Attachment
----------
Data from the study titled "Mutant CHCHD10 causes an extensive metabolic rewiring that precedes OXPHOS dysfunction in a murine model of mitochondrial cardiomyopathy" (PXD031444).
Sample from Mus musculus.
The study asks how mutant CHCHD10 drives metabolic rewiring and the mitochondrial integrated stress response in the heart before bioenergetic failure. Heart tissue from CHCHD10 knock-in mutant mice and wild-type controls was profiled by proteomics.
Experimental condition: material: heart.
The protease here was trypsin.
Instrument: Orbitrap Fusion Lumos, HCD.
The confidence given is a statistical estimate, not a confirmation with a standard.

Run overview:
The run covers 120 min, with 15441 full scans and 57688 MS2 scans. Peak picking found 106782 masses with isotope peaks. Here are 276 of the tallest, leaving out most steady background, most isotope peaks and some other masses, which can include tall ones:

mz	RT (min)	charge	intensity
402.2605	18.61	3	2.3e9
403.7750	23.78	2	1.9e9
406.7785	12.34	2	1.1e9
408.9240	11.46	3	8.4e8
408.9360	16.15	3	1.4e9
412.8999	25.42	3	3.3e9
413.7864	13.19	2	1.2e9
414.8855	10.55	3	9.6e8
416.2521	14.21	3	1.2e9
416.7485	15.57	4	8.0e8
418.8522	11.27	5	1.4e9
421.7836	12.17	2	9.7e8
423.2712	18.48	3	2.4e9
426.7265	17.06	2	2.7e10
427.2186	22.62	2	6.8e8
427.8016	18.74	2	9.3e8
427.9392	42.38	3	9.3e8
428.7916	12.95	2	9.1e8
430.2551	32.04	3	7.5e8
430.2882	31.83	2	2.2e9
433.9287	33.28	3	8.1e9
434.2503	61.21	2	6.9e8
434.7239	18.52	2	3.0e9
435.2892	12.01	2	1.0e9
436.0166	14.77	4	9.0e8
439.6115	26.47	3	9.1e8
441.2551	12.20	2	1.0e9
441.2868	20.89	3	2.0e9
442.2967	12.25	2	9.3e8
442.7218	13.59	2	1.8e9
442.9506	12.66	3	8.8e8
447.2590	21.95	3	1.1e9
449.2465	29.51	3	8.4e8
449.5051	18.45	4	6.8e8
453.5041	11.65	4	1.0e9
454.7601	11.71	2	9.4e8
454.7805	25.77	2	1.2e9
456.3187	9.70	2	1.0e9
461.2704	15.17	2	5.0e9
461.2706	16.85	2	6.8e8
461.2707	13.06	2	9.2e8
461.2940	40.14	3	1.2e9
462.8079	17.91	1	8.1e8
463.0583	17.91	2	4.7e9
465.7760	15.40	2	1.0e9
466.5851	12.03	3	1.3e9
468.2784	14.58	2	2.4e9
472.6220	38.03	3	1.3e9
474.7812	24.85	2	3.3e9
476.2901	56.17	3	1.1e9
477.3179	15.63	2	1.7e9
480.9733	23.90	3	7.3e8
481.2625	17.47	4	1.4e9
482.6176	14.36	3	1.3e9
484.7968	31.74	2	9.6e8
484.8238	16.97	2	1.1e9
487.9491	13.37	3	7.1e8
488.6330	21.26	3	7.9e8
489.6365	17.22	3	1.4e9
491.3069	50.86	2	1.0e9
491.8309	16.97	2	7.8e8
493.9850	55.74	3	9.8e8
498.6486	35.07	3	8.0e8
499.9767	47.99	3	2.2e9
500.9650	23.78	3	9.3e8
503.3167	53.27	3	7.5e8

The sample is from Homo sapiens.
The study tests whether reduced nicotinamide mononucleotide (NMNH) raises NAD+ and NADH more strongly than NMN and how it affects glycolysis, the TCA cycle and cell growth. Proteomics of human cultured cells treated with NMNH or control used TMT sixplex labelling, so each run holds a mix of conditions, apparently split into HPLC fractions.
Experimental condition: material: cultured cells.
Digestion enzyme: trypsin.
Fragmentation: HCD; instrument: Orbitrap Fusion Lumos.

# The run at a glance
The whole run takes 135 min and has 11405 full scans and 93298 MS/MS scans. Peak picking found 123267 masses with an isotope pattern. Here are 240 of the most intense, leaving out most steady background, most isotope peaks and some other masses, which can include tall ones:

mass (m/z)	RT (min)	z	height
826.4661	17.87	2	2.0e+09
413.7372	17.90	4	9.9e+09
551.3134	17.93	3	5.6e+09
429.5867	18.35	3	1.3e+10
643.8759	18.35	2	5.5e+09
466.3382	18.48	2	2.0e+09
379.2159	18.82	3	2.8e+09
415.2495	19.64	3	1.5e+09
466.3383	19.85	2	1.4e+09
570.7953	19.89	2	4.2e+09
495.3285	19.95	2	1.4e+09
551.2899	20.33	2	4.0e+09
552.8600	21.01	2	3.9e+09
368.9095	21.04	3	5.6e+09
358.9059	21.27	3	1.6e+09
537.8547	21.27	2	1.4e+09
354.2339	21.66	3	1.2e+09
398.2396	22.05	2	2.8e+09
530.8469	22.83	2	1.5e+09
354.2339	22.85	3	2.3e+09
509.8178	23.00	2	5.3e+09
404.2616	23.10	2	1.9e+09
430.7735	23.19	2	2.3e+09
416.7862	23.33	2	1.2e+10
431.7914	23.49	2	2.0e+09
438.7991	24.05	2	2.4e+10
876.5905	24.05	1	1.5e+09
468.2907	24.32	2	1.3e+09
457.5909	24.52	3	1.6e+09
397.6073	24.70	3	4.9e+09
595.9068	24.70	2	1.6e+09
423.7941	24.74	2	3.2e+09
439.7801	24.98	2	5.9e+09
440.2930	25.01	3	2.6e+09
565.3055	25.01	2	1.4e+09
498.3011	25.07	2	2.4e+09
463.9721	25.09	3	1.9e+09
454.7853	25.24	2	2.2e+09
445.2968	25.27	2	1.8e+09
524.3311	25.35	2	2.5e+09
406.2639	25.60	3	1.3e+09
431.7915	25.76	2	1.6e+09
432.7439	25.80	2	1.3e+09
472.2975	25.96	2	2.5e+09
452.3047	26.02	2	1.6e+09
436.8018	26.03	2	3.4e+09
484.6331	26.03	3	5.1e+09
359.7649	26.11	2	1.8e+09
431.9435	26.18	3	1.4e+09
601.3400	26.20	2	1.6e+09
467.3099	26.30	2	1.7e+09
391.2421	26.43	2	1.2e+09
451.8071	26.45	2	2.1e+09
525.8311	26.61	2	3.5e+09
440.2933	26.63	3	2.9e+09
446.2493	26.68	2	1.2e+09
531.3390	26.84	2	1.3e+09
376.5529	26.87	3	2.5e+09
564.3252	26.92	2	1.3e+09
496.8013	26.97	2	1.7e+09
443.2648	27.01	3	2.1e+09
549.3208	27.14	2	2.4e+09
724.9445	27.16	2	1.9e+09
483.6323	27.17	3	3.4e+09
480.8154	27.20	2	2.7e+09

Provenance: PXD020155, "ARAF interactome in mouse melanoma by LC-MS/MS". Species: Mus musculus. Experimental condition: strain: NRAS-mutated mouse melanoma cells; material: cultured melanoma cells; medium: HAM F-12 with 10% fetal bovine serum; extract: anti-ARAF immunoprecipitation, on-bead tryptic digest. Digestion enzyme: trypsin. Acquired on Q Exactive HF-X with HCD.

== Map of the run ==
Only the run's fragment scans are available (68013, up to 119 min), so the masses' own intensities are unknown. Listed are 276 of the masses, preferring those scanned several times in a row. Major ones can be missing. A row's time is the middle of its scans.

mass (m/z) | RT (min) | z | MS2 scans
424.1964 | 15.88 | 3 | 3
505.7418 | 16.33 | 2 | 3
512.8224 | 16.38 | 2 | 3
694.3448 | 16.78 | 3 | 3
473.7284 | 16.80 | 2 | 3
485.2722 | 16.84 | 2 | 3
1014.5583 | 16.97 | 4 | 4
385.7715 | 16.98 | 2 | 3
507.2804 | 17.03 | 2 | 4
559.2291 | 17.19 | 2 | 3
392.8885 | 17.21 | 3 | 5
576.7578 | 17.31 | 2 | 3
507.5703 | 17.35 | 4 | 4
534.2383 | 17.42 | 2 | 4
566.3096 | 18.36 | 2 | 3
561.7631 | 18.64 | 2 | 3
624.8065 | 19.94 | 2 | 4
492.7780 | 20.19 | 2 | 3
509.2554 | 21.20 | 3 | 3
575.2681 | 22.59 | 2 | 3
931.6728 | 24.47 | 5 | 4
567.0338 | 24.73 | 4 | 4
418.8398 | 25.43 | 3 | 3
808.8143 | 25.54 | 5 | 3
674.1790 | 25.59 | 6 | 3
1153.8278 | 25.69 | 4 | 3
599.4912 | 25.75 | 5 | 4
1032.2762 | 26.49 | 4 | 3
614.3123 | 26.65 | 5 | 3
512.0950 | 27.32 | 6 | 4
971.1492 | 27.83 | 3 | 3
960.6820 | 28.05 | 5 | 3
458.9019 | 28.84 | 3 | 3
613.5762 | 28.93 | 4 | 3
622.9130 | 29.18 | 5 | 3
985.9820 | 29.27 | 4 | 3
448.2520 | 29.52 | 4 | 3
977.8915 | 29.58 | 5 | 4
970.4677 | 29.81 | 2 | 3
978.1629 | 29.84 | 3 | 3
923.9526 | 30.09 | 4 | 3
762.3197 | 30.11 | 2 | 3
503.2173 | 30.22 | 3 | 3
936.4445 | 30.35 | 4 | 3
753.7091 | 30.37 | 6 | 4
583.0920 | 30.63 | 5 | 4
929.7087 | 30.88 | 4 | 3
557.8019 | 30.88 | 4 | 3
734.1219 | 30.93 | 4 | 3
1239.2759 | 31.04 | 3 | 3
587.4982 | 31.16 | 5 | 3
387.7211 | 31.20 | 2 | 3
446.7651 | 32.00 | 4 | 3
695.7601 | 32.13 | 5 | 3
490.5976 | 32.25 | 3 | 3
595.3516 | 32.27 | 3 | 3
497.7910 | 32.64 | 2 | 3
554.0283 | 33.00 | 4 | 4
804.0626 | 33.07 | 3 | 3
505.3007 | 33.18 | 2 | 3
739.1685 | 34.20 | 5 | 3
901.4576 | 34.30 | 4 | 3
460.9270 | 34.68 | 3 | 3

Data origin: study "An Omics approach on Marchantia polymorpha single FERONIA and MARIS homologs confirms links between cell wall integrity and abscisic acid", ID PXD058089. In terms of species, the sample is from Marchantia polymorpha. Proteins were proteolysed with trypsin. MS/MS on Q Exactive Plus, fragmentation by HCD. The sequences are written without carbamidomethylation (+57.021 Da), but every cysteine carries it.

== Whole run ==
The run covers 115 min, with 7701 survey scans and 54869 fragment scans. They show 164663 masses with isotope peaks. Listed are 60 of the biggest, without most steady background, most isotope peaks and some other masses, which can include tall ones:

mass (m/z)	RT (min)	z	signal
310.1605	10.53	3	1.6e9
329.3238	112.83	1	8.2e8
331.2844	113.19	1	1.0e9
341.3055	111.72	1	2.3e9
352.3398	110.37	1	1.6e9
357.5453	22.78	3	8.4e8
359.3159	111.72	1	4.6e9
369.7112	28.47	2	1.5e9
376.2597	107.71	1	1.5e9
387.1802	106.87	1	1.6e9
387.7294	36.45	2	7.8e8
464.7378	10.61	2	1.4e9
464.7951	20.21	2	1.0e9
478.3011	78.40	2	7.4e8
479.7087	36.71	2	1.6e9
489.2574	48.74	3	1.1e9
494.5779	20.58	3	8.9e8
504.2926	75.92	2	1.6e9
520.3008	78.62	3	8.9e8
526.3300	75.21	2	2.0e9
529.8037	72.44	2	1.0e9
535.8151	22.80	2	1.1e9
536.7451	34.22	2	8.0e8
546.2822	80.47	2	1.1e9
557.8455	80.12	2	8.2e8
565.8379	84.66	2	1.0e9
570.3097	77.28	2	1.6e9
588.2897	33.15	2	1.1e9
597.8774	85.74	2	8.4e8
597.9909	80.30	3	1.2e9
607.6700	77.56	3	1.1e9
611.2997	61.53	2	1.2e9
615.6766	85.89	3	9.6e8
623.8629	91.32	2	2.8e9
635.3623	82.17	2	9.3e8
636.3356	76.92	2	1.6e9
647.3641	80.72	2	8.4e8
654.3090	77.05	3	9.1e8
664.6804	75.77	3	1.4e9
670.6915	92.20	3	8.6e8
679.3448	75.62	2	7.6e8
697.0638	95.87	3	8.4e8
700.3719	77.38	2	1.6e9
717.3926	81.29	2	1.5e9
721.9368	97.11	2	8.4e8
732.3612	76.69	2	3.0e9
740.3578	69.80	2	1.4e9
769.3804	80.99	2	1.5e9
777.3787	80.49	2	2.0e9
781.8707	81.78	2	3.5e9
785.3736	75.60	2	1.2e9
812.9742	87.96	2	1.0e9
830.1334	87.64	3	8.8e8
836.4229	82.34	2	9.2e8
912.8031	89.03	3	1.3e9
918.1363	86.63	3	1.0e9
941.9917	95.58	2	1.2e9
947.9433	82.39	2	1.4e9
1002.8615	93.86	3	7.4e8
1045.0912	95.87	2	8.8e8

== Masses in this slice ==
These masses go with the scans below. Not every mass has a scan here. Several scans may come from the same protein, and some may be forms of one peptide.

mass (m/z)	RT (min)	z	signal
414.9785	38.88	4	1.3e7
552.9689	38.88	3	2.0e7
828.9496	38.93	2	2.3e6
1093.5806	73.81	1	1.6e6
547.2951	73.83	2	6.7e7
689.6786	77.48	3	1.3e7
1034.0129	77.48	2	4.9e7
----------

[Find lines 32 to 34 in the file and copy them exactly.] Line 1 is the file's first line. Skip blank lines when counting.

434.2503	61.21	2	6.9e8
434.7239	18.52	2	3.0e9
435.2892	12.01	2	1.0e9